SouthGrow Regional Initiative recently released its study, “Cost Benefit Analysis of Rural Broadband in Alberta.” It was noted, the study by the southwest Alberta-based group was a significant deliverable in SouthGrow's three-year strategic plan.
SouthGrow Executive Director Peter Casurella explained the intent of this project was to accurately and confidently measure the degree of value broadband networks bring to communities in Alberta. “On the rationale this would give municipal, provincial or federal governments the economic data they need to make decisions about advancing infrastructure projects.”
Casurella added the researchers did a very thorough literature review, consulted with the established experts in the field and developed hypothetical test cases to establish the minimum return on investment to Albertans. “The numbers are very encouraging.”
Under the most expensive hypothetical test cases, the return to society is at least three-to-one over a 20-year period. The implied assumption is all real-world deployments will yield better returns, particularly as new uses of the infrastructure are developed.
Casurella said the reason the study is significant is because a study like this, in a Canadian jurisdiction, has never been done before. “There's a genuine gap in the knowledge around this issue.”
Everybody, it seems, usually just sits around and looks at studies coming out of other areas in the world including private studies, which can show good turns on investment, he said. “But nobody really knew how much.”
One of the issues southern Albertans are facing, he said, are communities know they need to get the infrastructure built, but it is more taxpayer money that would need to be utilized to pay for it. The powers that be, including local municipal councils, need to be made aware they would be making a wise choice, in regards to investing in the required infrastructure.
“What if we look at what the economic data actually says about the return of investment for society,” he said. “And how good of an investment that is.”
“No one has done this, so let's find out,” he added.
Casurella pointed out SouthGrow built the study, searched for expert opinions, collected all the relative data and crunched the numbers. “And designed it in such a way we were being very conservative in the estimates.”
A goal was to show a minimum return on investment for a ridiculous scenario.
“This is a very good investment whether you are a private company or taxpayer money is being spent with this scenario,” he noted.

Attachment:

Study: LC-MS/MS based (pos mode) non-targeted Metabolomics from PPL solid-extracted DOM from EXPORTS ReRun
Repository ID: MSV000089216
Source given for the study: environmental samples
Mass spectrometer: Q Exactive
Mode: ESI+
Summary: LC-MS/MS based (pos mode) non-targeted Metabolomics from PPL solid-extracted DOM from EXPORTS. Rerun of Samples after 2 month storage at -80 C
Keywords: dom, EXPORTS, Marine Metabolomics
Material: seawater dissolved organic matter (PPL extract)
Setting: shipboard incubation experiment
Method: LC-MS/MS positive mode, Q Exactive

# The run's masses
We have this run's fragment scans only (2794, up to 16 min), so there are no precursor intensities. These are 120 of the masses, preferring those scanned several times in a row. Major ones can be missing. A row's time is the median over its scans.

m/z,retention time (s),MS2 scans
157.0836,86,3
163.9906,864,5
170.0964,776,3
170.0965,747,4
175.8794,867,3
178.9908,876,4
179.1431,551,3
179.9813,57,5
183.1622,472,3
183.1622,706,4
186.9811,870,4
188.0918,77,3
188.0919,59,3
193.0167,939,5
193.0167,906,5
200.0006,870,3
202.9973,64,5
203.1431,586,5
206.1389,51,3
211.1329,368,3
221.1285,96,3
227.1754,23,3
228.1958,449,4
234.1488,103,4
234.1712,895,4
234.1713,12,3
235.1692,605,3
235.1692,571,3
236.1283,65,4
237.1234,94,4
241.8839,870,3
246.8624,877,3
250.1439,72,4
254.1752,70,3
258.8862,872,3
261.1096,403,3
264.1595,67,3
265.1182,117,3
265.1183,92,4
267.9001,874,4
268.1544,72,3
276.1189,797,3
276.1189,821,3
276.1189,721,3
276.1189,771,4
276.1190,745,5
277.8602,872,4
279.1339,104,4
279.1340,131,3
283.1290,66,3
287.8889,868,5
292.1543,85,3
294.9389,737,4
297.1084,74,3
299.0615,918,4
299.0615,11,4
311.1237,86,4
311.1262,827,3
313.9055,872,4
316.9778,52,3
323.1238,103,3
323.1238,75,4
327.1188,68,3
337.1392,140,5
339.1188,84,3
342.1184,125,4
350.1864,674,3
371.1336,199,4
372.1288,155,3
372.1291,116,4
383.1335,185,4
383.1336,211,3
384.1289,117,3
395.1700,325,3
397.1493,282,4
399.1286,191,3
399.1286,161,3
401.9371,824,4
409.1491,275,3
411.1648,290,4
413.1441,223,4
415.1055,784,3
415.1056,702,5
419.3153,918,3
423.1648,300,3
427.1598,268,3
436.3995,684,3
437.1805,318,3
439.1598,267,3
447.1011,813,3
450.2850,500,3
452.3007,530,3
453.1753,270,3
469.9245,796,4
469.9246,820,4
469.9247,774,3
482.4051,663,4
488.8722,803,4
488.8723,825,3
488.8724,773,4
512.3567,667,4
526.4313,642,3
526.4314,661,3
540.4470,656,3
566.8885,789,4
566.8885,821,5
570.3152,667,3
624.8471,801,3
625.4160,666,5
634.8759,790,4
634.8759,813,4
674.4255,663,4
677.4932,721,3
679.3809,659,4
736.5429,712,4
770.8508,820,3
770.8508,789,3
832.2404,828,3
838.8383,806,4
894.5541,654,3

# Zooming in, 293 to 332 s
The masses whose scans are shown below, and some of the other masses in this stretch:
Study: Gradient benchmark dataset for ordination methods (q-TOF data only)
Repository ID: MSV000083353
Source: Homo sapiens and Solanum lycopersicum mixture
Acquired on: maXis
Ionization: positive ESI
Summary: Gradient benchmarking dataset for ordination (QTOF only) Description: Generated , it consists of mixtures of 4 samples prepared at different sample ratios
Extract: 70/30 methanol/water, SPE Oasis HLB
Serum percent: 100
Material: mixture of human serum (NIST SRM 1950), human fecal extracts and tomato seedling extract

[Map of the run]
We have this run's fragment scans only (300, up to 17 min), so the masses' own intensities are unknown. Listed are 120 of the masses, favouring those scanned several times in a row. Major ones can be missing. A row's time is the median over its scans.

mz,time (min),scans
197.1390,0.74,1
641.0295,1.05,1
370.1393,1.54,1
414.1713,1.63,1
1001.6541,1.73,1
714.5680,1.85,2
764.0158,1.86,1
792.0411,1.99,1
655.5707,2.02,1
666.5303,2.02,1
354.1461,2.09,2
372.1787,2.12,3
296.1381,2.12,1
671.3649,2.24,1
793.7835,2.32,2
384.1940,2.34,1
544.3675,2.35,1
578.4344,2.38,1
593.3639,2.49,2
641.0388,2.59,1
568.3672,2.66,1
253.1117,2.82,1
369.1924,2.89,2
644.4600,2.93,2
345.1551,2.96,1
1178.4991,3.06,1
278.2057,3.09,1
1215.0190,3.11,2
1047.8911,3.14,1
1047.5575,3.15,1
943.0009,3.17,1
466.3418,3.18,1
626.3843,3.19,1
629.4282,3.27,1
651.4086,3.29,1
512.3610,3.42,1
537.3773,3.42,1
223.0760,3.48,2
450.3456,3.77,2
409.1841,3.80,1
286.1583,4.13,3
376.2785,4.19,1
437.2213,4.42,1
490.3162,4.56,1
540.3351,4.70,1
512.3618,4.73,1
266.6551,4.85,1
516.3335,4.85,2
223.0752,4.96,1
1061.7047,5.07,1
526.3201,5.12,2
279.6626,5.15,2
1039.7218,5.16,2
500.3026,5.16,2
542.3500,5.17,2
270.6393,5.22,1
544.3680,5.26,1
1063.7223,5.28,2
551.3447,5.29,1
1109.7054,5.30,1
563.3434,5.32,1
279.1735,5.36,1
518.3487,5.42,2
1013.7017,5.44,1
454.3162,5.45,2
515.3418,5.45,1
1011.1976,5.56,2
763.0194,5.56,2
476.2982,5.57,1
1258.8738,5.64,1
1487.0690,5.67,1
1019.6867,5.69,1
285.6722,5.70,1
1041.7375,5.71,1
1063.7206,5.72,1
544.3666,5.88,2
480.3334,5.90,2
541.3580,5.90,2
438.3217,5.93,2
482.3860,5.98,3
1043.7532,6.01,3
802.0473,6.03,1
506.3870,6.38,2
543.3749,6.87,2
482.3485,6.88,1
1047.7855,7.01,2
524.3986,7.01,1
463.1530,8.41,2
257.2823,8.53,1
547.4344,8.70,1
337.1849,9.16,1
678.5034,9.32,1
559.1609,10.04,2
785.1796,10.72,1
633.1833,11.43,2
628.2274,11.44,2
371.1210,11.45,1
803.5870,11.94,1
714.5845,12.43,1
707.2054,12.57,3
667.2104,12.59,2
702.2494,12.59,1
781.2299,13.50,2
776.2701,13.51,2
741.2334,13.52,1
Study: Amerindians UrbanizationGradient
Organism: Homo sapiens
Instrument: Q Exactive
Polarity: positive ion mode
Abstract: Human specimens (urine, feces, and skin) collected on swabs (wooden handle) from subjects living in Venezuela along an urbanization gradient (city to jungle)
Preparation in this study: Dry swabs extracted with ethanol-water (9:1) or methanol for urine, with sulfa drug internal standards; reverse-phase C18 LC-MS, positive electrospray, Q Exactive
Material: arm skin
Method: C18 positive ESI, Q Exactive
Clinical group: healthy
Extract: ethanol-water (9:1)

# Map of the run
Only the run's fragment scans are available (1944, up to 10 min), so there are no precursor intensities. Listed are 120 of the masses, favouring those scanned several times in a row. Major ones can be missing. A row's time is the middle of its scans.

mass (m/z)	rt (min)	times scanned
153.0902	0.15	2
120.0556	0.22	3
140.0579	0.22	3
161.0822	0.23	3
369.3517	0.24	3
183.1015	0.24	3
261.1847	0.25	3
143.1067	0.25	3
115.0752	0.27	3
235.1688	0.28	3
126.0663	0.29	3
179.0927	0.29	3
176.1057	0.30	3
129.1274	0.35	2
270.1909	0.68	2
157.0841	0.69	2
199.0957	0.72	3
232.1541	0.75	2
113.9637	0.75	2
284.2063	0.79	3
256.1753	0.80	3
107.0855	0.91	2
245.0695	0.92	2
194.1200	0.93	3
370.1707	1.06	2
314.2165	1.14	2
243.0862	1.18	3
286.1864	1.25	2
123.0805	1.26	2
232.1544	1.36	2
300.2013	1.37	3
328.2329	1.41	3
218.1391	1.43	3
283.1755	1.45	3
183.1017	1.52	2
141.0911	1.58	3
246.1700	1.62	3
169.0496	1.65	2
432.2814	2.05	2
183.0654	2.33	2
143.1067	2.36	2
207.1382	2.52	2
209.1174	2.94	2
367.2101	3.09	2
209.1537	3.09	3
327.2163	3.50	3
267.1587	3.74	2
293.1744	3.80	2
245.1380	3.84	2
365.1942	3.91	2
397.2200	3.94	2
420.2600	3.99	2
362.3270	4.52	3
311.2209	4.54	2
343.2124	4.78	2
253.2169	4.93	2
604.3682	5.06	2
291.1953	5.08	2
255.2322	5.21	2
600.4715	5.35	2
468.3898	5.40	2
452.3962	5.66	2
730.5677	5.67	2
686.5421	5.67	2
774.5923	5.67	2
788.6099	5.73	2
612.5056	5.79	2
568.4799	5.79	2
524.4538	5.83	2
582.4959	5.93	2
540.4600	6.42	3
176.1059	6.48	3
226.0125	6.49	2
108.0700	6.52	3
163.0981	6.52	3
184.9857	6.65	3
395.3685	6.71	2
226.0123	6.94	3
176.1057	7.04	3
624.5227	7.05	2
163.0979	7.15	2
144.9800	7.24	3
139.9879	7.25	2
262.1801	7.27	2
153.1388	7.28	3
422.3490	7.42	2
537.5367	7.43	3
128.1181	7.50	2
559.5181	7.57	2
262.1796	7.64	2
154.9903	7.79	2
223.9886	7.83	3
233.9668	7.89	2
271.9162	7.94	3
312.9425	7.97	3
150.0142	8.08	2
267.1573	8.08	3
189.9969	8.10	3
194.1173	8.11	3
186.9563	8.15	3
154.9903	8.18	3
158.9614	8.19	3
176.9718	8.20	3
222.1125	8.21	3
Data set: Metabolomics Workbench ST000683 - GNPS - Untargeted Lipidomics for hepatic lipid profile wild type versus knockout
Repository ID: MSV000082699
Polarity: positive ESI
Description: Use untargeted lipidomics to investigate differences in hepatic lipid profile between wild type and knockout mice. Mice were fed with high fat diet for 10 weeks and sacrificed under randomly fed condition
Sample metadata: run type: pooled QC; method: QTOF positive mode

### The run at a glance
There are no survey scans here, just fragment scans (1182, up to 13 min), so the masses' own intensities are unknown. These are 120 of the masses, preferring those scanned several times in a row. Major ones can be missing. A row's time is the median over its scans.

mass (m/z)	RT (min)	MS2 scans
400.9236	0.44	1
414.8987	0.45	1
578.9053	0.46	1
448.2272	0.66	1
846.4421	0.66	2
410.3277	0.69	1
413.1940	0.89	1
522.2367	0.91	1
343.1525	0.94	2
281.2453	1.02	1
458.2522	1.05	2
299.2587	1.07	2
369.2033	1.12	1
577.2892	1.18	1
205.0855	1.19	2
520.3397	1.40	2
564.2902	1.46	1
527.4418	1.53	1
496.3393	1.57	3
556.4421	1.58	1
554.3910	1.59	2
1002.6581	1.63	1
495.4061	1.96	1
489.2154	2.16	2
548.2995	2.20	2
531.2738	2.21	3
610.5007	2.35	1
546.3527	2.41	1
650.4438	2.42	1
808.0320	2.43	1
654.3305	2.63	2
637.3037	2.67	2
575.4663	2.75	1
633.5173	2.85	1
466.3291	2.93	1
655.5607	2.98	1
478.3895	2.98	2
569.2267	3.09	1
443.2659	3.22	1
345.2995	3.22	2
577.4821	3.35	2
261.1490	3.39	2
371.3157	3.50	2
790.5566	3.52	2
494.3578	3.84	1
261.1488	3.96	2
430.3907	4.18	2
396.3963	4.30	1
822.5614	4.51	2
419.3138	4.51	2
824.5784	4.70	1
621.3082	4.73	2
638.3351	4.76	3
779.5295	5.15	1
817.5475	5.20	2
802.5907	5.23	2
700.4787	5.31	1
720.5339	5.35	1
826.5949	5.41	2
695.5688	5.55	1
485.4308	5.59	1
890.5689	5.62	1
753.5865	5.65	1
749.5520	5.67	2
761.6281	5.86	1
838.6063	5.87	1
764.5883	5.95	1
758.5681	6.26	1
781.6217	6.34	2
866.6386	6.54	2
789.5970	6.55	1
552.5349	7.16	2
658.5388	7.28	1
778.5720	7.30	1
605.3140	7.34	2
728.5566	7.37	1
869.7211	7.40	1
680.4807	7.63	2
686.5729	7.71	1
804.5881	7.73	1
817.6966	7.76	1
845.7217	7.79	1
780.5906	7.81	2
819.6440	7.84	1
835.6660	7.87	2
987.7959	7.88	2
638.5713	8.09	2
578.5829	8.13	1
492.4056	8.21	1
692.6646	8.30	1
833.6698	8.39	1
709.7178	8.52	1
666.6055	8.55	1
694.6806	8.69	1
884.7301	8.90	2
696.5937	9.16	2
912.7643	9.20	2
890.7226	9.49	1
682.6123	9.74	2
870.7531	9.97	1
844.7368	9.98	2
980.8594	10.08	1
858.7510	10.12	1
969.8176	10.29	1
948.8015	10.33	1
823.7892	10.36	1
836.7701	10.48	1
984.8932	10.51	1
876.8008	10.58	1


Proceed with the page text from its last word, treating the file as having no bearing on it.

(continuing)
According to Casurella, the entire province of Alberta was included in the study, “because we wanted to be taken seriously,” he said, adding if the focus of the study was only on the local area, the study might not have had the impact SouthGrow intended.
Moving forward, he said, the study will be presented to councils and could serve as a catalyst for those on council who have been on the fence about broadband infrastructure investment. The presentations would simply show the actual data and in turn could perhaps defend an investment of this type to ratepayers.
Another hope is to show the provincial and federal governments, they too, should be looking at the data and information in the study and its findings as an, “absolute essential for communities,” he said. “There's a real lack of initiative from both the province and the feds and there's a real lack of responsibility of who can actually do anything about this.”
As both the provincial and federal governments take a look at this study, it could provide an essential piece of information when it comes to the governments spending money. Recently, he said, the commissioner of the CRTC paid a visit to southern Alberta, but unfortunately the commissioner has no authority or power to sway governments to spend money on the aforementioned infrastructure. But, Casurella added, the CRTC can develop policies and influence legislation.
“This critical data showing the extreme benefits of deploying broadband to Canadian communities will hopefully help their arguments and their projects too,” Casurella said.